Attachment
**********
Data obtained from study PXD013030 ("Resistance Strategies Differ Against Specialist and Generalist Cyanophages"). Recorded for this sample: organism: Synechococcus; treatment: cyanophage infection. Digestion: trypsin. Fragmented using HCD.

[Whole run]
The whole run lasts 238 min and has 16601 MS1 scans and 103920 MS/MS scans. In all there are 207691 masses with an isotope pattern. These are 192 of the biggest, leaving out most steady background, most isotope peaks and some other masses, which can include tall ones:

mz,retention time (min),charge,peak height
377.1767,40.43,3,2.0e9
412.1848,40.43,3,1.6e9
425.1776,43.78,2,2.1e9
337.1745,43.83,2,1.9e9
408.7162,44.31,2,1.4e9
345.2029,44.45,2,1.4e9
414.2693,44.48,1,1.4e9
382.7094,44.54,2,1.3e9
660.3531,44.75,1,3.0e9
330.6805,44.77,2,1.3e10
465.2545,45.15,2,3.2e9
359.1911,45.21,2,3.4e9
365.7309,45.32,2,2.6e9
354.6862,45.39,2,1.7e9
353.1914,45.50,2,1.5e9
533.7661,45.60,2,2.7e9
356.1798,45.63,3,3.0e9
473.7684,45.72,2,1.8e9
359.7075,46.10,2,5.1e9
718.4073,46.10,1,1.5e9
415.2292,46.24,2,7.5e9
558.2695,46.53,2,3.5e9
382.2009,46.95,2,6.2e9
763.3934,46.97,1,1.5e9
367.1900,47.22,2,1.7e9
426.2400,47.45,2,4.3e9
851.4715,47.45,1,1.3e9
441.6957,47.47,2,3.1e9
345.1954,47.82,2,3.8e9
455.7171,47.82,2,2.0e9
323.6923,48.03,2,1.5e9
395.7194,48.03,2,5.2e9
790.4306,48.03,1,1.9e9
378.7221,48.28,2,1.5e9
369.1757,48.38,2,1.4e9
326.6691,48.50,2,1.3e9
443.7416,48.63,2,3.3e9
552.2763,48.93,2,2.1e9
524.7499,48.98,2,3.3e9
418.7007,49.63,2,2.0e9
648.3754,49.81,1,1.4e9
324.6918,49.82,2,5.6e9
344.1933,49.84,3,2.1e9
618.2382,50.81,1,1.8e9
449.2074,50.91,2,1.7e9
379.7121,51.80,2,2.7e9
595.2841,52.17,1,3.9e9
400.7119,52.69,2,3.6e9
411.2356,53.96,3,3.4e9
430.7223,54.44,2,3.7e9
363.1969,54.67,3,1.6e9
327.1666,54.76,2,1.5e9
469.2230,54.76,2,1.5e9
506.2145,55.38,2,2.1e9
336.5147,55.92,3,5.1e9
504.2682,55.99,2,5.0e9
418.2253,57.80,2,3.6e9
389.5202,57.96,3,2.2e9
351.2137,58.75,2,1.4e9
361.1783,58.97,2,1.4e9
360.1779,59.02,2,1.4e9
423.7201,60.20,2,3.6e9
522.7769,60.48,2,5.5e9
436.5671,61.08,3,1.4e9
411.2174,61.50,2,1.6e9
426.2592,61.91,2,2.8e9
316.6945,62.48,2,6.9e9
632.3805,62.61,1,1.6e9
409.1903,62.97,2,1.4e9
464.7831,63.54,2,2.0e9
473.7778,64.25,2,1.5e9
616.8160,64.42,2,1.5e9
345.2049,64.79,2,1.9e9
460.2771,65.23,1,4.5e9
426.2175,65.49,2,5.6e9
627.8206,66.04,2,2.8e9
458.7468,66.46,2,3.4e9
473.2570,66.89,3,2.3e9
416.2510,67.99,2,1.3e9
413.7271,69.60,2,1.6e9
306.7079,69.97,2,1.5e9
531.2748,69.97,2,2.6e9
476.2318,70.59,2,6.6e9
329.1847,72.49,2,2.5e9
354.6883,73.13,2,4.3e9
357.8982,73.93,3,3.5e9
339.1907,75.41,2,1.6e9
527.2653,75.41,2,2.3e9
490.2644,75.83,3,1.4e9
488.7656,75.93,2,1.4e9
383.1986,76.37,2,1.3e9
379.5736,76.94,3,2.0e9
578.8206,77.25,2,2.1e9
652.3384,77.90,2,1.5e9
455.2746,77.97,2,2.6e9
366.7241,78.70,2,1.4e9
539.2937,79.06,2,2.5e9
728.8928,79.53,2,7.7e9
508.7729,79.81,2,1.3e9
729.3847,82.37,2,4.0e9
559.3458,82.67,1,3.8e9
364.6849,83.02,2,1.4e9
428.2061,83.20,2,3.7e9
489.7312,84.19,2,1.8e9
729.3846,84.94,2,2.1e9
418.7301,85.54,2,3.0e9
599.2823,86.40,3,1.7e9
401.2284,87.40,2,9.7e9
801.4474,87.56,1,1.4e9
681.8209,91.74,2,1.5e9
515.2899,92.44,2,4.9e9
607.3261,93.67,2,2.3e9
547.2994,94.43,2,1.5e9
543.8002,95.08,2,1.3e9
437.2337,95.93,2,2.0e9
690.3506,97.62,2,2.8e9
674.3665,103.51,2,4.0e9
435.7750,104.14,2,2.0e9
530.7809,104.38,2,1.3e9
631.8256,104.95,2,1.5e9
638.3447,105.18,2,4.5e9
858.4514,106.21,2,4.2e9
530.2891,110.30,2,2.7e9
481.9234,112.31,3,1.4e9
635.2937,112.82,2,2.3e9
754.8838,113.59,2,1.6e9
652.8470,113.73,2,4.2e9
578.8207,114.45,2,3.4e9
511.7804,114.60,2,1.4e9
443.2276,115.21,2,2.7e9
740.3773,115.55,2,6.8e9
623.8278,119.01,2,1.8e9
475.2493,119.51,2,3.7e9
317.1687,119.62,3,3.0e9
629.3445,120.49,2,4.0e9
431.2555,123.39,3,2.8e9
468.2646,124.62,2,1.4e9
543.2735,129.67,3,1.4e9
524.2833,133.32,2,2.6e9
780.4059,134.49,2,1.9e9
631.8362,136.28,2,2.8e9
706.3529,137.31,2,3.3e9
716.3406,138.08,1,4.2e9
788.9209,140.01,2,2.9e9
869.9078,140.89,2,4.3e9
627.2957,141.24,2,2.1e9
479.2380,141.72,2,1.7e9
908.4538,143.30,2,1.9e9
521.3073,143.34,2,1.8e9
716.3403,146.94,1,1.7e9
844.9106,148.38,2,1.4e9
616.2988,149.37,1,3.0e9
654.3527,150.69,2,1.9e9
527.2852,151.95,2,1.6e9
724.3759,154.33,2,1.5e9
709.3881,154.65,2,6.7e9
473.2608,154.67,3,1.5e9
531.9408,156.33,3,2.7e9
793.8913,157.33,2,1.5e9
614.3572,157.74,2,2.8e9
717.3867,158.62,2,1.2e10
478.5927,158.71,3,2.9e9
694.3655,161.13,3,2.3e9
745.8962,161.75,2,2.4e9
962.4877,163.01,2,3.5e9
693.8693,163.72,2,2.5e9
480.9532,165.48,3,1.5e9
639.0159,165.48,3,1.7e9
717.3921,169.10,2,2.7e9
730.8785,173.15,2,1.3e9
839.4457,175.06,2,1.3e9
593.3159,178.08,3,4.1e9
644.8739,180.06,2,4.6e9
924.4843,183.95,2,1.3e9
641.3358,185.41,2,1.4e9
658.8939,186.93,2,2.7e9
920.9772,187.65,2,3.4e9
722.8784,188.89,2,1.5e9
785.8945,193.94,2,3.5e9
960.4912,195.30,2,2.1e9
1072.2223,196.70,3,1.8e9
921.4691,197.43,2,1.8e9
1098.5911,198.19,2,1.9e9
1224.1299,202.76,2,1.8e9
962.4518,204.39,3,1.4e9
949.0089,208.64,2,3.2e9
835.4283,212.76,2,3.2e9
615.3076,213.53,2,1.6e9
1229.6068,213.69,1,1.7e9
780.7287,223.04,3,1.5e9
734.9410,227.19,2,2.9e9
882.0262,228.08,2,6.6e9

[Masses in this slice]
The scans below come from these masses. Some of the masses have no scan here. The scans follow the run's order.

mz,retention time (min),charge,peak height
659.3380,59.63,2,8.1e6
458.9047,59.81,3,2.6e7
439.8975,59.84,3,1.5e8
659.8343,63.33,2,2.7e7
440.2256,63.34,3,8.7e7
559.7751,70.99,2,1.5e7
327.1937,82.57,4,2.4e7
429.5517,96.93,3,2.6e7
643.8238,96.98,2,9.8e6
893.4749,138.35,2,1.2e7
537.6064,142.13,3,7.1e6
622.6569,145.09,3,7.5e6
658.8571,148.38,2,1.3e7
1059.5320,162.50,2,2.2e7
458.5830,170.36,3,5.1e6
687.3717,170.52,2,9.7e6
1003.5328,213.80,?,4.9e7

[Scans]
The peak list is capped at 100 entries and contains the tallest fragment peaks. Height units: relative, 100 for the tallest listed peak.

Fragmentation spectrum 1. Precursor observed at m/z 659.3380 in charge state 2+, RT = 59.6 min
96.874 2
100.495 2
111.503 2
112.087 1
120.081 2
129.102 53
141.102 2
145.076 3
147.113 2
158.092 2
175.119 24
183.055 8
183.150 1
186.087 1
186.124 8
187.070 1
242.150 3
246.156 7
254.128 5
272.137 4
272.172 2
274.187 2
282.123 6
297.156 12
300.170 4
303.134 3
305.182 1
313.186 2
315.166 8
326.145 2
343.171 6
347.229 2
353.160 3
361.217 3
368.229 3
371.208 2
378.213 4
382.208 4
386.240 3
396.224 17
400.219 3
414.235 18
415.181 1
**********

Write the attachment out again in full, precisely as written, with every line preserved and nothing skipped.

Data obtained from study PXD013030 ("Resistance Strategies Differ Against Specialist and Generalist Cyanophages"). Recorded for this sample: organism: Synechococcus; treatment: cyanophage infection. Digestion: trypsin. Fragmented using HCD.

[Whole run]
The whole run lasts 238 min and has 16601 MS1 scans and 103920 MS/MS scans. In all there are 207691 masses with an isotope pattern. These are 192 of the biggest, leaving out most steady background, most isotope peaks and some other masses, which can include tall ones:

mz,retention time (min),charge,peak height
377.1767,40.43,3,2.0e9
412.1848,40.43,3,1.6e9
425.1776,43.78,2,2.1e9
337.1745,43.83,2,1.9e9
408.7162,44.31,2,1.4e9
345.2029,44.45,2,1.4e9
414.2693,44.48,1,1.4e9
382.7094,44.54,2,1.3e9
660.3531,44.75,1,3.0e9
330.6805,44.77,2,1.3e10
465.2545,45.15,2,3.2e9
359.1911,45.21,2,3.4e9
365.7309,45.32,2,2.6e9
354.6862,45.39,2,1.7e9
353.1914,45.50,2,1.5e9
533.7661,45.60,2,2.7e9
356.1798,45.63,3,3.0e9
473.7684,45.72,2,1.8e9
359.7075,46.10,2,5.1e9
718.4073,46.10,1,1.5e9
415.2292,46.24,2,7.5e9
558.2695,46.53,2,3.5e9
382.2009,46.95,2,6.2e9
763.3934,46.97,1,1.5e9
367.1900,47.22,2,1.7e9
426.2400,47.45,2,4.3e9
851.4715,47.45,1,1.3e9
441.6957,47.47,2,3.1e9
345.1954,47.82,2,3.8e9
455.7171,47.82,2,2.0e9
323.6923,48.03,2,1.5e9
395.7194,48.03,2,5.2e9
790.4306,48.03,1,1.9e9
378.7221,48.28,2,1.5e9
369.1757,48.38,2,1.4e9
326.6691,48.50,2,1.3e9
443.7416,48.63,2,3.3e9
552.2763,48.93,2,2.1e9
524.7499,48.98,2,3.3e9
418.7007,49.63,2,2.0e9
648.3754,49.81,1,1.4e9
324.6918,49.82,2,5.6e9
344.1933,49.84,3,2.1e9
618.2382,50.81,1,1.8e9
449.2074,50.91,2,1.7e9
379.7121,51.80,2,2.7e9
595.2841,52.17,1,3.9e9
400.7119,52.69,2,3.6e9
411.2356,53.96,3,3.4e9
430.7223,54.44,2,3.7e9
363.1969,54.67,3,1.6e9
327.1666,54.76,2,1.5e9
469.2230,54.76,2,1.5e9
506.2145,55.38,2,2.1e9
336.5147,55.92,3,5.1e9
504.2682,55.99,2,5.0e9
418.2253,57.80,2,3.6e9
389.5202,57.96,3,2.2e9
351.2137,58.75,2,1.4e9
361.1783,58.97,2,1.4e9
360.1779,59.02,2,1.4e9
423.7201,60.20,2,3.6e9
522.7769,60.48,2,5.5e9
436.5671,61.08,3,1.4e9
411.2174,61.50,2,1.6e9
426.2592,61.91,2,2.8e9
316.6945,62.48,2,6.9e9
632.3805,62.61,1,1.6e9
409.1903,62.97,2,1.4e9
464.7831,63.54,2,2.0e9
473.7778,64.25,2,1.5e9
616.8160,64.42,2,1.5e9
345.2049,64.79,2,1.9e9
460.2771,65.23,1,4.5e9
426.2175,65.49,2,5.6e9
627.8206,66.04,2,2.8e9
458.7468,66.46,2,3.4e9
473.2570,66.89,3,2.3e9
416.2510,67.99,2,1.3e9
413.7271,69.60,2,1.6e9
306.7079,69.97,2,1.5e9
531.2748,69.97,2,2.6e9
476.2318,70.59,2,6.6e9
329.1847,72.49,2,2.5e9
354.6883,73.13,2,4.3e9
357.8982,73.93,3,3.5e9
339.1907,75.41,2,1.6e9
527.2653,75.41,2,2.3e9
490.2644,75.83,3,1.4e9
488.7656,75.93,2,1.4e9
383.1986,76.37,2,1.3e9
379.5736,76.94,3,2.0e9
578.8206,77.25,2,2.1e9
652.3384,77.90,2,1.5e9
455.2746,77.97,2,2.6e9
366.7241,78.70,2,1.4e9
539.2937,79.06,2,2.5e9
728.8928,79.53,2,7.7e9
508.7729,79.81,2,1.3e9
729.3847,82.37,2,4.0e9
559.3458,82.67,1,3.8e9
364.6849,83.02,2,1.4e9
428.2061,83.20,2,3.7e9
489.7312,84.19,2,1.8e9
729.3846,84.94,2,2.1e9
418.7301,85.54,2,3.0e9
599.2823,86.40,3,1.7e9
401.2284,87.40,2,9.7e9
801.4474,87.56,1,1.4e9
681.8209,91.74,2,1.5e9
515.2899,92.44,2,4.9e9
607.3261,93.67,2,2.3e9
547.2994,94.43,2,1.5e9
543.8002,95.08,2,1.3e9
437.2337,95.93,2,2.0e9
690.3506,97.62,2,2.8e9
674.3665,103.51,2,4.0e9
435.7750,104.14,2,2.0e9
530.7809,104.38,2,1.3e9
631.8256,104.95,2,1.5e9
638.3447,105.18,2,4.5e9
858.4514,106.21,2,4.2e9
530.2891,110.30,2,2.7e9
481.9234,112.31,3,1.4e9
635.2937,112.82,2,2.3e9
754.8838,113.59,2,1.6e9
652.8470,113.73,2,4.2e9
578.8207,114.45,2,3.4e9
511.7804,114.60,2,1.4e9
443.2276,115.21,2,2.7e9
740.3773,115.55,2,6.8e9
623.8278,119.01,2,1.8e9
475.2493,119.51,2,3.7e9
317.1687,119.62,3,3.0e9
629.3445,120.49,2,4.0e9
431.2555,123.39,3,2.8e9
468.2646,124.62,2,1.4e9
543.2735,129.67,3,1.4e9
524.2833,133.32,2,2.6e9
780.4059,134.49,2,1.9e9
631.8362,136.28,2,2.8e9
706.3529,137.31,2,3.3e9
716.3406,138.08,1,4.2e9
788.9209,140.01,2,2.9e9
869.9078,140.89,2,4.3e9
627.2957,141.24,2,2.1e9
479.2380,141.72,2,1.7e9
908.4538,143.30,2,1.9e9
521.3073,143.34,2,1.8e9
716.3403,146.94,1,1.7e9
844.9106,148.38,2,1.4e9
616.2988,149.37,1,3.0e9
654.3527,150.69,2,1.9e9
527.2852,151.95,2,1.6e9
724.3759,154.33,2,1.5e9
709.3881,154.65,2,6.7e9
473.2608,154.67,3,1.5e9
531.9408,156.33,3,2.7e9
793.8913,157.33,2,1.5e9
614.3572,157.74,2,2.8e9
717.3867,158.62,2,1.2e10
478.5927,158.71,3,2.9e9
694.3655,161.13,3,2.3e9
745.8962,161.75,2,2.4e9
962.4877,163.01,2,3.5e9
693.8693,163.72,2,2.5e9
480.9532,165.48,3,1.5e9
639.0159,165.48,3,1.7e9
717.3921,169.10,2,2.7e9
730.8785,173.15,2,1.3e9
839.4457,175.06,2,1.3e9
593.3159,178.08,3,4.1e9
644.8739,180.06,2,4.6e9
924.4843,183.95,2,1.3e9
641.3358,185.41,2,1.4e9
658.8939,186.93,2,2.7e9
920.9772,187.65,2,3.4e9
722.8784,188.89,2,1.5e9
785.8945,193.94,2,3.5e9
960.4912,195.30,2,2.1e9
1072.2223,196.70,3,1.8e9
921.4691,197.43,2,1.8e9
1098.5911,198.19,2,1.9e9
1224.1299,202.76,2,1.8e9
962.4518,204.39,3,1.4e9
949.0089,208.64,2,3.2e9
835.4283,212.76,2,3.2e9
615.3076,213.53,2,1.6e9
1229.6068,213.69,1,1.7e9
780.7287,223.04,3,1.5e9
734.9410,227.19,2,2.9e9
882.0262,228.08,2,6.6e9

[Masses in this slice]
The scans below come from these masses. Some of the masses have no scan here. The scans follow the run's order.

mz,retention time (min),charge,peak height
659.3380,59.63,2,8.1e6
458.9047,59.81,3,2.6e7
439.8975,59.84,3,1.5e8
659.8343,63.33,2,2.7e7
440.2256,63.34,3,8.7e7
559.7751,70.99,2,1.5e7
327.1937,82.57,4,2.4e7
429.5517,96.93,3,2.6e7
643.8238,96.98,2,9.8e6
893.4749,138.35,2,1.2e7
537.6064,142.13,3,7.1e6
622.6569,145.09,3,7.5e6
658.8571,148.38,2,1.3e7
1059.5320,162.50,2,2.2e7
458.5830,170.36,3,5.1e6
687.3717,170.52,2,9.7e6
1003.5328,213.80,?,4.9e7

[Scans]
The peak list is capped at 100 entries and contains the tallest fragment peaks. Height units: relative, 100 for the tallest listed peak.

Fragmentation spectrum 1. Precursor observed at m/z 659.3380 in charge state 2+, RT = 59.6 min
96.874 2
100.495 2
111.503 2
112.087 1
120.081 2
129.102 53
141.102 2
145.076 3
147.113 2
158.092 2
175.119 24
183.055 8
183.150 1
186.087 1
186.124 8
187.070 1
242.150 3
246.156 7
254.128 5
272.137 4
272.172 2
274.187 2
282.123 6
297.156 12
300.170 4
303.134 3
305.182 1
313.186 2
315.166 8
326.145 2
343.171 6
347.229 2
353.160 3
361.217 3
368.229 3
371.208 2
378.213 4
382.208 4
386.240 3
396.224 17
400.219 3
414.235 18
415.181 1